Romex FancyCache Review – SSD Performance At 13GB/s and 765,000 IOPS In 60 Seconds Flat!

Clicking on C: will let us modify settings, so let’s select 4K blocks, set the cache size to 4096MB, enable deferred writes, then select Start Caching.  That’s it.  You’re now caching.

FC Main Panel 2You can verify the active settings with the Status area.  It verifies the settings are the ones chosen and that the cache is active.

Now, we can look at the performance monitor by clicking the button in the status window:

Performance MonitorRight after starting the cache, the hit rate is practically 0%.  As the time and workload increases, the right data starts to get cached.  Here is the performance monitor during an intense, protracted workload:

Performance Monitor 2A little time and data can do wonders.  The hit rate during a benchmarking session is almost 100%.  This means virtually every request is being serviced out of the cache at light speed.


The particular SSD in this test, a 120GB Mushkin Chronos Deluxe, is being used as the system drive.  It’s had weeks to settle in, and performance has become quite average.  So before looking at benches with caching enabled, let’s get a baseline.Chronos Deluxe 120 No CachingAlthough this run with Anvil’s Storage Utilities is with almost incompressible data, performance is still well below where it is fresh out of box.  It’s clearly in a used, steady state.  So can a little caching help improve the performance?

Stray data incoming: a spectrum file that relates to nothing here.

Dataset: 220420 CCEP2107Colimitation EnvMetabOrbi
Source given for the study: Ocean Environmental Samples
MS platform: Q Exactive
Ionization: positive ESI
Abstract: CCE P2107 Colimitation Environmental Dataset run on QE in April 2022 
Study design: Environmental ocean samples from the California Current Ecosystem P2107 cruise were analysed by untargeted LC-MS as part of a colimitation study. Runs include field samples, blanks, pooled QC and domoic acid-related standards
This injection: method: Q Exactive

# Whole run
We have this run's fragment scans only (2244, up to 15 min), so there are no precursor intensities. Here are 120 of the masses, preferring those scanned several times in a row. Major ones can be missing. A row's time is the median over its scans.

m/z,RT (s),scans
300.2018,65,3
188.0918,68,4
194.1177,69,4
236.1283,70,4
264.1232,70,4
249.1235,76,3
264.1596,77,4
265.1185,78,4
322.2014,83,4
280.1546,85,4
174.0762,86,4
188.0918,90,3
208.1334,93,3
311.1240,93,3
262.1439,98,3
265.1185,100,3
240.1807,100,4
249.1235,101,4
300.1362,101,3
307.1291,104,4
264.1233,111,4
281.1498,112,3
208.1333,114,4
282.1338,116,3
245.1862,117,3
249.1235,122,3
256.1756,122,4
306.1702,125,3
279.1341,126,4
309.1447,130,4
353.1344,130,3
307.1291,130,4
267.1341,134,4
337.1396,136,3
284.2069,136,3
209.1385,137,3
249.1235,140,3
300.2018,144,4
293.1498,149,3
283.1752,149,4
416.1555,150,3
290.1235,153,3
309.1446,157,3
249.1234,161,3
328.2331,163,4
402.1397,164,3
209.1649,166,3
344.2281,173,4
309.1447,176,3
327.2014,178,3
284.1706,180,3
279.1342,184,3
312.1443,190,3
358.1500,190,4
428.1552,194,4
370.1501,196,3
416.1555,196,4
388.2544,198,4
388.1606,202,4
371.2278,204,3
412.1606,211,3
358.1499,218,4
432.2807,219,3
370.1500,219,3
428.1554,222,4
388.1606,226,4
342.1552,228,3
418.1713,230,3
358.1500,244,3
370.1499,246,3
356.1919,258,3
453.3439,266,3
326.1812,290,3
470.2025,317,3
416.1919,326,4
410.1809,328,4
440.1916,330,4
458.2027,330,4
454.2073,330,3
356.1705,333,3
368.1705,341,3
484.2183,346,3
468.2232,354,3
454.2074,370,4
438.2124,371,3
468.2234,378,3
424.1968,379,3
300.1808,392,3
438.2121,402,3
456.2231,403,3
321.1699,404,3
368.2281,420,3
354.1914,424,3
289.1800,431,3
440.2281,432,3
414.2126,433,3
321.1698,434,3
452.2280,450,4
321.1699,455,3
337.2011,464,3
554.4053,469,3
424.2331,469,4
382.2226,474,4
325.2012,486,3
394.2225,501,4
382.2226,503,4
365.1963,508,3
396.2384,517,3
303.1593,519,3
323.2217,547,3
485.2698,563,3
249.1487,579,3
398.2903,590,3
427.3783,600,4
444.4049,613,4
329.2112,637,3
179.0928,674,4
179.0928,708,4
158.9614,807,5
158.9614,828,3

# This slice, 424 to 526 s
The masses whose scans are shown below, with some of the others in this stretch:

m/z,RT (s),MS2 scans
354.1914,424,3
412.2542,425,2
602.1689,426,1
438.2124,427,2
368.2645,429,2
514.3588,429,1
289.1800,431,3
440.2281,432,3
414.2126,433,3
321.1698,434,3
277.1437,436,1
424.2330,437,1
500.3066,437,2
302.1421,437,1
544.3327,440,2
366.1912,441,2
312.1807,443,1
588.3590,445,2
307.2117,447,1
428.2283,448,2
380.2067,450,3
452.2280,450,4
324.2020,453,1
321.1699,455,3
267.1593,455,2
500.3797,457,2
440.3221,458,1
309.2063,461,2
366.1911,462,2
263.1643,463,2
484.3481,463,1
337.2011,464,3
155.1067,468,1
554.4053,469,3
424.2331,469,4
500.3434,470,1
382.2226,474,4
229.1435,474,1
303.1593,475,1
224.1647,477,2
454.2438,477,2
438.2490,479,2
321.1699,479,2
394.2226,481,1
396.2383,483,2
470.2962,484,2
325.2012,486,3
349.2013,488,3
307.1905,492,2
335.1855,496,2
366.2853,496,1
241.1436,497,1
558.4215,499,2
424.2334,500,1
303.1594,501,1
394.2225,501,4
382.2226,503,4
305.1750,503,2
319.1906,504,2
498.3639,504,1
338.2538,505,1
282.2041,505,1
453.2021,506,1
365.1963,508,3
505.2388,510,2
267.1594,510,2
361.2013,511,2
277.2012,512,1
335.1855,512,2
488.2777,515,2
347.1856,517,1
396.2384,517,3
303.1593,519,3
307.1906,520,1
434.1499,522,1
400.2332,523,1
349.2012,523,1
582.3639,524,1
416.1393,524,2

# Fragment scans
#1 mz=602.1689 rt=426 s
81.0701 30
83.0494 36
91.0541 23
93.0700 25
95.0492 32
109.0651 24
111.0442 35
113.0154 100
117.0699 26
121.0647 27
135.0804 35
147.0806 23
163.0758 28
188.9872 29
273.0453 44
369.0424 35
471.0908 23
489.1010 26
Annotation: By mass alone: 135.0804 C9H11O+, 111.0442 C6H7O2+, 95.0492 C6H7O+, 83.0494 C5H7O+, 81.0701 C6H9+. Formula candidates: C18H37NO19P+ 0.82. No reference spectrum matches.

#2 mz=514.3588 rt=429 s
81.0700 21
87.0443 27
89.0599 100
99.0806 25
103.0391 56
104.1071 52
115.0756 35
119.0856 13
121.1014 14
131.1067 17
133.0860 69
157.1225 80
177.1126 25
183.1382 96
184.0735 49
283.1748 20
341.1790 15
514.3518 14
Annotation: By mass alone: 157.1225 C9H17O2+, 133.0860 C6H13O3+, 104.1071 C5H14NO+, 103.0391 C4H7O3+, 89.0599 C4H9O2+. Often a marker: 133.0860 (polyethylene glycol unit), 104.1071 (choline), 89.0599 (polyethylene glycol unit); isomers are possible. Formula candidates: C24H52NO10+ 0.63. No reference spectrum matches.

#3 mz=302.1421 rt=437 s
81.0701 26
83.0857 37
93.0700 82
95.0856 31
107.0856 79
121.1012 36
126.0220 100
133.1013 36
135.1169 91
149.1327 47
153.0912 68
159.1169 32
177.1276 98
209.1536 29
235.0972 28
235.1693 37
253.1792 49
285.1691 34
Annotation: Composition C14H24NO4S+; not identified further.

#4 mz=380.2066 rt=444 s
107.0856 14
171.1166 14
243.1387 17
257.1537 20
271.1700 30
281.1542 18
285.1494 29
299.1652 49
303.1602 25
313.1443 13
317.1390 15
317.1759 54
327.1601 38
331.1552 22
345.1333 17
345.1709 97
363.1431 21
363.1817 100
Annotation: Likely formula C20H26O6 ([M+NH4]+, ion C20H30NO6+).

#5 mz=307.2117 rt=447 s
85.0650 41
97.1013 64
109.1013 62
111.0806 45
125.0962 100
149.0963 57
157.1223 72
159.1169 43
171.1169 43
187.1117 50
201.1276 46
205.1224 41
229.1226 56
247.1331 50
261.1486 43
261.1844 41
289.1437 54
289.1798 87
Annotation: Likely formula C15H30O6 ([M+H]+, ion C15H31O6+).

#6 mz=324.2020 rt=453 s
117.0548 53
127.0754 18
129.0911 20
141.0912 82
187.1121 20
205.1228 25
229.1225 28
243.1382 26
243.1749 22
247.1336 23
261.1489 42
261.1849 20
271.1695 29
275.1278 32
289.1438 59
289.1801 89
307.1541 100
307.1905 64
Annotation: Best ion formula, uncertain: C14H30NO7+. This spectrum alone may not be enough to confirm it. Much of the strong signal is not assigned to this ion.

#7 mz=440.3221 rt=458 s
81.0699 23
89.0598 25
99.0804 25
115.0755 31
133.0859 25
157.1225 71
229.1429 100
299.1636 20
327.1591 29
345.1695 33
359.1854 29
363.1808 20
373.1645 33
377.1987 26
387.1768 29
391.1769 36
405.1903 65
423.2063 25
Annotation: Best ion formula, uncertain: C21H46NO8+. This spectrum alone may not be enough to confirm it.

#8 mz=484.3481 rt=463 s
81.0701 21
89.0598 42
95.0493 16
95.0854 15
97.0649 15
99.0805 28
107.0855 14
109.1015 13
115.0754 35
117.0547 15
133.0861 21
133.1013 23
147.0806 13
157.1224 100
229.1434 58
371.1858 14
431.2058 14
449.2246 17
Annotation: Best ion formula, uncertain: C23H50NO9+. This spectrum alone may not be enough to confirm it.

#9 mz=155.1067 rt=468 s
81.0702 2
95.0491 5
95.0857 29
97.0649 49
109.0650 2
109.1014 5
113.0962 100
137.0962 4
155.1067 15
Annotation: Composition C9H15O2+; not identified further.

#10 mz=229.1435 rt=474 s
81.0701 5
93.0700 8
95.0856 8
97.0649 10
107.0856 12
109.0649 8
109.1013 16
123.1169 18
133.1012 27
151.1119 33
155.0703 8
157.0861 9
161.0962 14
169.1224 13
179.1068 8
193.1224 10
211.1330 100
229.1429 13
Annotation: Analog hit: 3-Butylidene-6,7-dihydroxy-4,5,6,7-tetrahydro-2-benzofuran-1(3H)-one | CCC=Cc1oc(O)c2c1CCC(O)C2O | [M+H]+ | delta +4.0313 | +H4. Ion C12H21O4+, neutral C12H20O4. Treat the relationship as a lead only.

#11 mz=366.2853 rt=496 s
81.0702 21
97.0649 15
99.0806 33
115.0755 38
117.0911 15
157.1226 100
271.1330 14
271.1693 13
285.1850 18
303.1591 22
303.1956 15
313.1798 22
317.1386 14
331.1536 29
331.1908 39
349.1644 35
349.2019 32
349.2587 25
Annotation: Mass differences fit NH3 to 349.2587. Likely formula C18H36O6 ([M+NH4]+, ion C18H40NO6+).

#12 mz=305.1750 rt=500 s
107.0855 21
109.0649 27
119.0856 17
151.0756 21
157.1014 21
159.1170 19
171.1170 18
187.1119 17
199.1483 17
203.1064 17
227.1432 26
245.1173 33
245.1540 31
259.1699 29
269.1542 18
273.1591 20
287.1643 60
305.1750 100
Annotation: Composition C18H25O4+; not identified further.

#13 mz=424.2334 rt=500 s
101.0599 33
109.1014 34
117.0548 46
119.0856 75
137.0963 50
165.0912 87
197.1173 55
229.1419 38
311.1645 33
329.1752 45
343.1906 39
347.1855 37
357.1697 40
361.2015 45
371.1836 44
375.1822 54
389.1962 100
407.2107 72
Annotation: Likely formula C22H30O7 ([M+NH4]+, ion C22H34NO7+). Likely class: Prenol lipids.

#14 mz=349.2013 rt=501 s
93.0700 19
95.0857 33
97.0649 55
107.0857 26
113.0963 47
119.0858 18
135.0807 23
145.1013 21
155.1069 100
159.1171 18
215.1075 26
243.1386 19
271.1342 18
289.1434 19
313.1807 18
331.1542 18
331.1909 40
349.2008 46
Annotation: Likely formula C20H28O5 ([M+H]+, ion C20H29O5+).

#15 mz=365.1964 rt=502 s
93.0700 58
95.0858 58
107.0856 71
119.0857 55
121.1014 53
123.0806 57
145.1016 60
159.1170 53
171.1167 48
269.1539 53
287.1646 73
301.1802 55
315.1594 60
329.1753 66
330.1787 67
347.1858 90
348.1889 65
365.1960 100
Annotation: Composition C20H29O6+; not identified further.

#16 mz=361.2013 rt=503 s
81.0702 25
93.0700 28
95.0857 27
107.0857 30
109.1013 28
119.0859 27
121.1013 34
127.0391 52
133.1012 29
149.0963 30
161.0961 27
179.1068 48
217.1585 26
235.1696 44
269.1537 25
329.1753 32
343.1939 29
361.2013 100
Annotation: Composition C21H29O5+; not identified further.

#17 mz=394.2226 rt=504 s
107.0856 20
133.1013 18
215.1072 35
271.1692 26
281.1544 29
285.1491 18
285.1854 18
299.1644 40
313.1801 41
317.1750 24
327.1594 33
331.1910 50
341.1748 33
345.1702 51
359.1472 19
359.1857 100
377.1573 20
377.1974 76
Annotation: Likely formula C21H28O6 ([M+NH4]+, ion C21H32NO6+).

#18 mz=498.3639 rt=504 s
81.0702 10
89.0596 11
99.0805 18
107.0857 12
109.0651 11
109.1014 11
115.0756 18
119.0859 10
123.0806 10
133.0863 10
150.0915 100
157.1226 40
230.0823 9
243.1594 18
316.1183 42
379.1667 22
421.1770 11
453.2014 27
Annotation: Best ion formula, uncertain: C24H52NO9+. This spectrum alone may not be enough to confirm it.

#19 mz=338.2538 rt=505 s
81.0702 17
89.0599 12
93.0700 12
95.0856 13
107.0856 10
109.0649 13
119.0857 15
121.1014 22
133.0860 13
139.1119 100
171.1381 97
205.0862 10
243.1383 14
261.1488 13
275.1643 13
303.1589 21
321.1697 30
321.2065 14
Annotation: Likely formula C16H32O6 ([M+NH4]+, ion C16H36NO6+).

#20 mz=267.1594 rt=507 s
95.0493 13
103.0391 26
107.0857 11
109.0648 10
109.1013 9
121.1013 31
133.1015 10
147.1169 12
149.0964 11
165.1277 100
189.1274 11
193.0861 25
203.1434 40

SSD Baseline PeformanceThat would be a most definite yes!  The above numbers are just plain silly, showing off what 1333MHz DD3 CAS 9 can do when accelerating a modern SSD, even one suffering the effects of performance degradation.  But something else is going on here — those face-melting 511,167 4K random read IOPS?  They’re being CPU limited.  That is, the number one performance limitation in this particular circumstance is the CPU.  Even a small increase in CPU performance could greatly increase the result here.